Black Spot on Roses

Black spot is a prevalent rose disease that is caused by the fungus Diplocarpon Rosae. Should your rose bushes develop the telltale signs of black spot, remedial measures must be taken immediately. Otherwise, the bush will begin producing fewer blooms and the rose's ability to survive the winter months will be jeopardized.

Roses with black spot. Image credit: Scot Nelson @ Flickr

Detecting Black Spot

Black spot on roses is easy to recognize in its latter stages, but might not be noticeable in the beginning. In fact, by the time black spot starts showing signs, as few as 3 to as many as 10 days have already passed since the fungus first germinated.

The first visible symptom is black-colored spots on the leaves. As the disease progresses, a yellow ring forms around the black spots and the spots spread through to the underside of the leaves. Spore-producing spots will be visible upon close examination. The black spots will continue to grow and soon the entire leaf may turn yellow. Many of the yellowed leaves will begin falling off the bush.

Black spot is a fungus and as such, it spreads. It'll easily jump from one bush to another for as long as it's left untreated. The fungus can survive on the fallen leaves through the winter, and also on the cane where it has been infected so rose growers cannot rely on the harsher weather to kill it.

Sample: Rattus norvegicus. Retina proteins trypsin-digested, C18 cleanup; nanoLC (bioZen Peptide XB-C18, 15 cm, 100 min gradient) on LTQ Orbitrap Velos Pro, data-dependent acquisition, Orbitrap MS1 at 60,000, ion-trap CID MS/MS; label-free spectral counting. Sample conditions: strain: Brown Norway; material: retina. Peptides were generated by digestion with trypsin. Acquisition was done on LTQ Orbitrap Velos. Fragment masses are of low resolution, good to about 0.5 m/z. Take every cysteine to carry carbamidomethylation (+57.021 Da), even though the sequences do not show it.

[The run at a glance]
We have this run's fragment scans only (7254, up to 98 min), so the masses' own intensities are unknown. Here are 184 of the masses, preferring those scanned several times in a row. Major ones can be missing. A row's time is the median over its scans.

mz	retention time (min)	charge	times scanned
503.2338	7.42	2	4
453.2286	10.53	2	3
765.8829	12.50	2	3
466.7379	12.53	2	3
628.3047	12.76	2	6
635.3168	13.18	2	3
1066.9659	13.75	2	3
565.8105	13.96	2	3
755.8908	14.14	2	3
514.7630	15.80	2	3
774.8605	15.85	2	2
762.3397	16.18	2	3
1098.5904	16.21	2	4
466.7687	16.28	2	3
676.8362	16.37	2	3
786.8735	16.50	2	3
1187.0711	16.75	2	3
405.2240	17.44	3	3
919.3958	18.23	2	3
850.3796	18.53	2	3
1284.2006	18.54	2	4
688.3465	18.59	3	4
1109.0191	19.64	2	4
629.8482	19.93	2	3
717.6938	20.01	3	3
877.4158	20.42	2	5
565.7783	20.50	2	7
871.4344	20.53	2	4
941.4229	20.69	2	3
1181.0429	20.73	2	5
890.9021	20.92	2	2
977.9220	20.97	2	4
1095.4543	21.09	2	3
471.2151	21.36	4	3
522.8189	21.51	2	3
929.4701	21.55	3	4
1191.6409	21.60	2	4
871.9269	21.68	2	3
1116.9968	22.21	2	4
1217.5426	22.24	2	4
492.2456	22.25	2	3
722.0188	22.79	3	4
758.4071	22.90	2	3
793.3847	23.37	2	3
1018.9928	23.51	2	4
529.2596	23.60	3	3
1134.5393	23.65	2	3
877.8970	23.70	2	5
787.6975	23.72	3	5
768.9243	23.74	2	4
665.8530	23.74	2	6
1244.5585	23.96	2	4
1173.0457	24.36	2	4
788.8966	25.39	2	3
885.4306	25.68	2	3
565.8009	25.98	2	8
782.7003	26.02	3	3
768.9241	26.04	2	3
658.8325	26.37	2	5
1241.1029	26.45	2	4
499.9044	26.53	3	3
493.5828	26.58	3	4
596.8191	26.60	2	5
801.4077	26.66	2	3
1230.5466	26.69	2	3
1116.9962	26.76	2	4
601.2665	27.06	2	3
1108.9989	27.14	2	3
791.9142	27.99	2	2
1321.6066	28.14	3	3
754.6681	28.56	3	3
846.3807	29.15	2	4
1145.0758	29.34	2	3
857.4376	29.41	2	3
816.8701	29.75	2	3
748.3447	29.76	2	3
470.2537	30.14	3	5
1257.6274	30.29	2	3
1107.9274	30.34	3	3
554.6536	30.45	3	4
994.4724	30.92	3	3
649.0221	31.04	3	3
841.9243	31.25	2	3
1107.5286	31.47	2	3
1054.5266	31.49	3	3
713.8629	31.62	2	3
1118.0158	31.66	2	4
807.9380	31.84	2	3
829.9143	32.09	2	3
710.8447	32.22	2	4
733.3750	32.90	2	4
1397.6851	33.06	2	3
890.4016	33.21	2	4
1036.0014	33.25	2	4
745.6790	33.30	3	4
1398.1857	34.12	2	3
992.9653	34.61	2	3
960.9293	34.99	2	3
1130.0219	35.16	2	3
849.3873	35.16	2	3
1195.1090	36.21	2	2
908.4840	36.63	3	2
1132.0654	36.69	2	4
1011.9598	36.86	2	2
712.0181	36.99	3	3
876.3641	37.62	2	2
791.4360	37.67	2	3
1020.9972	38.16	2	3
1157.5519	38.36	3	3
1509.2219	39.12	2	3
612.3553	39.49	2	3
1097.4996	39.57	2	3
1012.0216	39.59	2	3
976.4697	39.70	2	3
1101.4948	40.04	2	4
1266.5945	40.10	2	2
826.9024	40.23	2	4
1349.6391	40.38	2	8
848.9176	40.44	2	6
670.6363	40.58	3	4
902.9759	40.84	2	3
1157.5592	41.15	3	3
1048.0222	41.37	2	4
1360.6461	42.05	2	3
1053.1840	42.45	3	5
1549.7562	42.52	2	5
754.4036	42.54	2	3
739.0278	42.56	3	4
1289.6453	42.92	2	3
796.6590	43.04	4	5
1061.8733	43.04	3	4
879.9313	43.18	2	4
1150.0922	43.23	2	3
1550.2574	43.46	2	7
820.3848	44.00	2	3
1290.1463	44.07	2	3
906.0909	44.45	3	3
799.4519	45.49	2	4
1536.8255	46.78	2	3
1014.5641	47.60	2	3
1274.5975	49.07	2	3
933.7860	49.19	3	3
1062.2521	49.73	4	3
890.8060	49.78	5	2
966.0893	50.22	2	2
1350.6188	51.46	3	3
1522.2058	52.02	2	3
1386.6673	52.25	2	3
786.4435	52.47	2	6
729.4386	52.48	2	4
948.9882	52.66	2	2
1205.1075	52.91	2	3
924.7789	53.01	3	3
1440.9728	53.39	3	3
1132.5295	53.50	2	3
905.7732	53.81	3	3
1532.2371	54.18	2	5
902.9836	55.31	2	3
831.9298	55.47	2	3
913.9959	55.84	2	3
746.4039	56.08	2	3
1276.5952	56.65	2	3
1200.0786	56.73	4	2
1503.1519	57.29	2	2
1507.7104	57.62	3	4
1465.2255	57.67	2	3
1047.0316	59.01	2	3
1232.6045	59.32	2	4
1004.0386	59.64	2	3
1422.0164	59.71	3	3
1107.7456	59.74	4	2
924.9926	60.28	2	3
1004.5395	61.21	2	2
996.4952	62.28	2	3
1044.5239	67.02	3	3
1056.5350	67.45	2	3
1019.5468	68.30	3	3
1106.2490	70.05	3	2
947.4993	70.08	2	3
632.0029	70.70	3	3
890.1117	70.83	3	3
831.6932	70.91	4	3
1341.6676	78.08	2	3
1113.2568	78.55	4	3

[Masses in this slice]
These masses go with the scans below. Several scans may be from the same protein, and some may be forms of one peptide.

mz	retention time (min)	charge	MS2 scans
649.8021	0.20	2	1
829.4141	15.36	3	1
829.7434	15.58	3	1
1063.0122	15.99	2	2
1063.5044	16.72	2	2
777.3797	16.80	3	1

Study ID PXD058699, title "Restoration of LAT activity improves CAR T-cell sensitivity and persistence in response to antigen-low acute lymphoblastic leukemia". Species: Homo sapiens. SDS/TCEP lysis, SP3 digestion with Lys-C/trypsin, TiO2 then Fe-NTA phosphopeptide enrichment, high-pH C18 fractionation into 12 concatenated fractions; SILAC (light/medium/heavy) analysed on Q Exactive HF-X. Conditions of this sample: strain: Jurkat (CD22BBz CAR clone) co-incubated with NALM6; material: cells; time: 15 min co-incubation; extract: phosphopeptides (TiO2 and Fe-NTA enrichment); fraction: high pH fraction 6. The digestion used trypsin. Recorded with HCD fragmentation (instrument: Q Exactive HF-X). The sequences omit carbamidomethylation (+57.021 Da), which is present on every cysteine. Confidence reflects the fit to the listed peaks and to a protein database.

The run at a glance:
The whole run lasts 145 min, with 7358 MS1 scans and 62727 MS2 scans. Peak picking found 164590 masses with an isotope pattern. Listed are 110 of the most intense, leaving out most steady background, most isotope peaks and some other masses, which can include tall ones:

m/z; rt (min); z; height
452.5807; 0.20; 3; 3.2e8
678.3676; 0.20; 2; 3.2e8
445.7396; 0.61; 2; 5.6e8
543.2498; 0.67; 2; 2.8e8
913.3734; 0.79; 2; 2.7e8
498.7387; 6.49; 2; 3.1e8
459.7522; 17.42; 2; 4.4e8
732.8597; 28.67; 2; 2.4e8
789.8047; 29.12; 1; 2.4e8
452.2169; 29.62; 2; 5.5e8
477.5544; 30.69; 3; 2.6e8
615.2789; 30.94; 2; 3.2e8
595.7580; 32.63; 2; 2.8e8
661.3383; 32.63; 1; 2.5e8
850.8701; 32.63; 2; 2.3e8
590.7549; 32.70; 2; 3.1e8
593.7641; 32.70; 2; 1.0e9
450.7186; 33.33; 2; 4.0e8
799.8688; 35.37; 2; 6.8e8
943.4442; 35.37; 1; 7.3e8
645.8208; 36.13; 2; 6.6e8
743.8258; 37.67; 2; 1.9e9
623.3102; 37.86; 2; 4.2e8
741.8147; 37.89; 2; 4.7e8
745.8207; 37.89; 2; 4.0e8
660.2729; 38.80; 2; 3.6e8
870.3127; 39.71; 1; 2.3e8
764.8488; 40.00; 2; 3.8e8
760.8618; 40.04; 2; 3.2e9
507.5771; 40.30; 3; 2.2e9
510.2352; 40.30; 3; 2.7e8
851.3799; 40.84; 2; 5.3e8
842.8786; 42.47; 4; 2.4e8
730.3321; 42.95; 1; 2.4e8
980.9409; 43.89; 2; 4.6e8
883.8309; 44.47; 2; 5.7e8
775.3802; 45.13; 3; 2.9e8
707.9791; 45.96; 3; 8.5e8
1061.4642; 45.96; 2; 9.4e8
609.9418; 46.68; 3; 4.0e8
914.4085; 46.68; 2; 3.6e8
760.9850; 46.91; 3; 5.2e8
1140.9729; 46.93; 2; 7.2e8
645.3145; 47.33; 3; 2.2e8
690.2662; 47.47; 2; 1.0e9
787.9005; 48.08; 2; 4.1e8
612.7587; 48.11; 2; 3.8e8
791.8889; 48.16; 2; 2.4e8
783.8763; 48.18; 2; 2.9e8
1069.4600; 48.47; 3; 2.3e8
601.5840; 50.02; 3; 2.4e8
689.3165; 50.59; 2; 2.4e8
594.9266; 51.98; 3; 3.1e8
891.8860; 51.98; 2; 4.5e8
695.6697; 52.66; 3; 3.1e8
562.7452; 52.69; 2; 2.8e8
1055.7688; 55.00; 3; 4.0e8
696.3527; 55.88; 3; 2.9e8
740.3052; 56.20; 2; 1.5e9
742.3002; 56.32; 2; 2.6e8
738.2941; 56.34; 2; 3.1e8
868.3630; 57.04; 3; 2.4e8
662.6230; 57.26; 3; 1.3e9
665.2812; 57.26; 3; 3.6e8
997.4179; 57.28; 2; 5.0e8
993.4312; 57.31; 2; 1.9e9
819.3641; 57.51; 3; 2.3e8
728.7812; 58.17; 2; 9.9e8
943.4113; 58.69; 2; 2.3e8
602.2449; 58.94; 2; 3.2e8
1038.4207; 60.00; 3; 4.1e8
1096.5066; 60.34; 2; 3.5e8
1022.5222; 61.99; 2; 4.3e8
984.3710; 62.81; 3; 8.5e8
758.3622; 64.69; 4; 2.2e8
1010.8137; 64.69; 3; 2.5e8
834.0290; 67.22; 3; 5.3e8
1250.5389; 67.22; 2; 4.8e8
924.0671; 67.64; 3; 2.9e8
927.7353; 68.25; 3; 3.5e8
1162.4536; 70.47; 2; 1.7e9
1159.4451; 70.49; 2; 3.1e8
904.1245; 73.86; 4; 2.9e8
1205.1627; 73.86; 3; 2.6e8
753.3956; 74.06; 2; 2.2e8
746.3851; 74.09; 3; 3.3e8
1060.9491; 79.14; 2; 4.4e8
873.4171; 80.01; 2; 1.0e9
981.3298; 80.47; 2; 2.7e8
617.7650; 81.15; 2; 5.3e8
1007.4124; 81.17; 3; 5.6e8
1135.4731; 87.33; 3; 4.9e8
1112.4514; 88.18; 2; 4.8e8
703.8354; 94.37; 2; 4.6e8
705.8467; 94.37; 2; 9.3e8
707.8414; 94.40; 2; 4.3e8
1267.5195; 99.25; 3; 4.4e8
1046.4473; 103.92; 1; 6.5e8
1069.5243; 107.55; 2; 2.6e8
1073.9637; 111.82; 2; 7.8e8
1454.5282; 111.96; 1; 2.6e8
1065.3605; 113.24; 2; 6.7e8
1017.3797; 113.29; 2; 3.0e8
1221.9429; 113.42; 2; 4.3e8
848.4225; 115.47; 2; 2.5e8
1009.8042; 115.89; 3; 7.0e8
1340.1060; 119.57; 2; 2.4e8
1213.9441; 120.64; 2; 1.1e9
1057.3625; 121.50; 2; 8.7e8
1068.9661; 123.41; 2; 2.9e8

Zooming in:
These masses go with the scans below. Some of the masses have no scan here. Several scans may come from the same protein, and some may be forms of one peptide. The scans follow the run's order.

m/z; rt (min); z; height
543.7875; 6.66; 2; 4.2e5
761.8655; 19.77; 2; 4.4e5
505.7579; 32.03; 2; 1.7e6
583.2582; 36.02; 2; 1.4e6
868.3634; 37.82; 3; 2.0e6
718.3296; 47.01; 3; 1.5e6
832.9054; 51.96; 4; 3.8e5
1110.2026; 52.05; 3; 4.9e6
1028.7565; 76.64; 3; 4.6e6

Like most fungi, black spot thrives in warm, moist environments. Spores will germinate after 7 hours of being wet and when the ambient temperature is between 65 F (18 C) and 75 F (24 C). The warmer the weather, the quicker the disease spreads.

Preventing Black Spot On Roses

Proper care of your roses is the only way to prevent this disease from developing or spreading. Since spores can survive on fallen leaves, it's crucial during the fall season to rake up and remove all dead leaves from the ground and cut away any infected canes.

In the spring, when roses are still dormant, head to the nursery and purchase wettable sulphur and a soap containing fungicide and then spray all rose bushes thoroughly with both. The spores cannot adhere to the sulphur, so the leaves are protected whenever they're covered. Because the sulphur will wash off in rain it's important to reapply whenever necessary.

The fungus needs a wet environment for germination, so take extra care to keep the leaves moisture-free. For example, plant roses in sunny locations as opposed to shady places so that the morning dew evaporates more quickly. Use sprinkler hoses when watering so that only the roots get watered and not the leaves. Water early in the day, so there's plenty of time for water to evaporate. Prune the roses regularly so that air can flow freely among the leaves and be sure to allow plenty of space between bushes for the same reason.

Treating Black Spot

When roses exhibit symptoms, first cut away affected parts and throw clippings in the trash, NOT the compost pile (remember the fungus on leaves won't die). Then spray all the leaves with sulphur.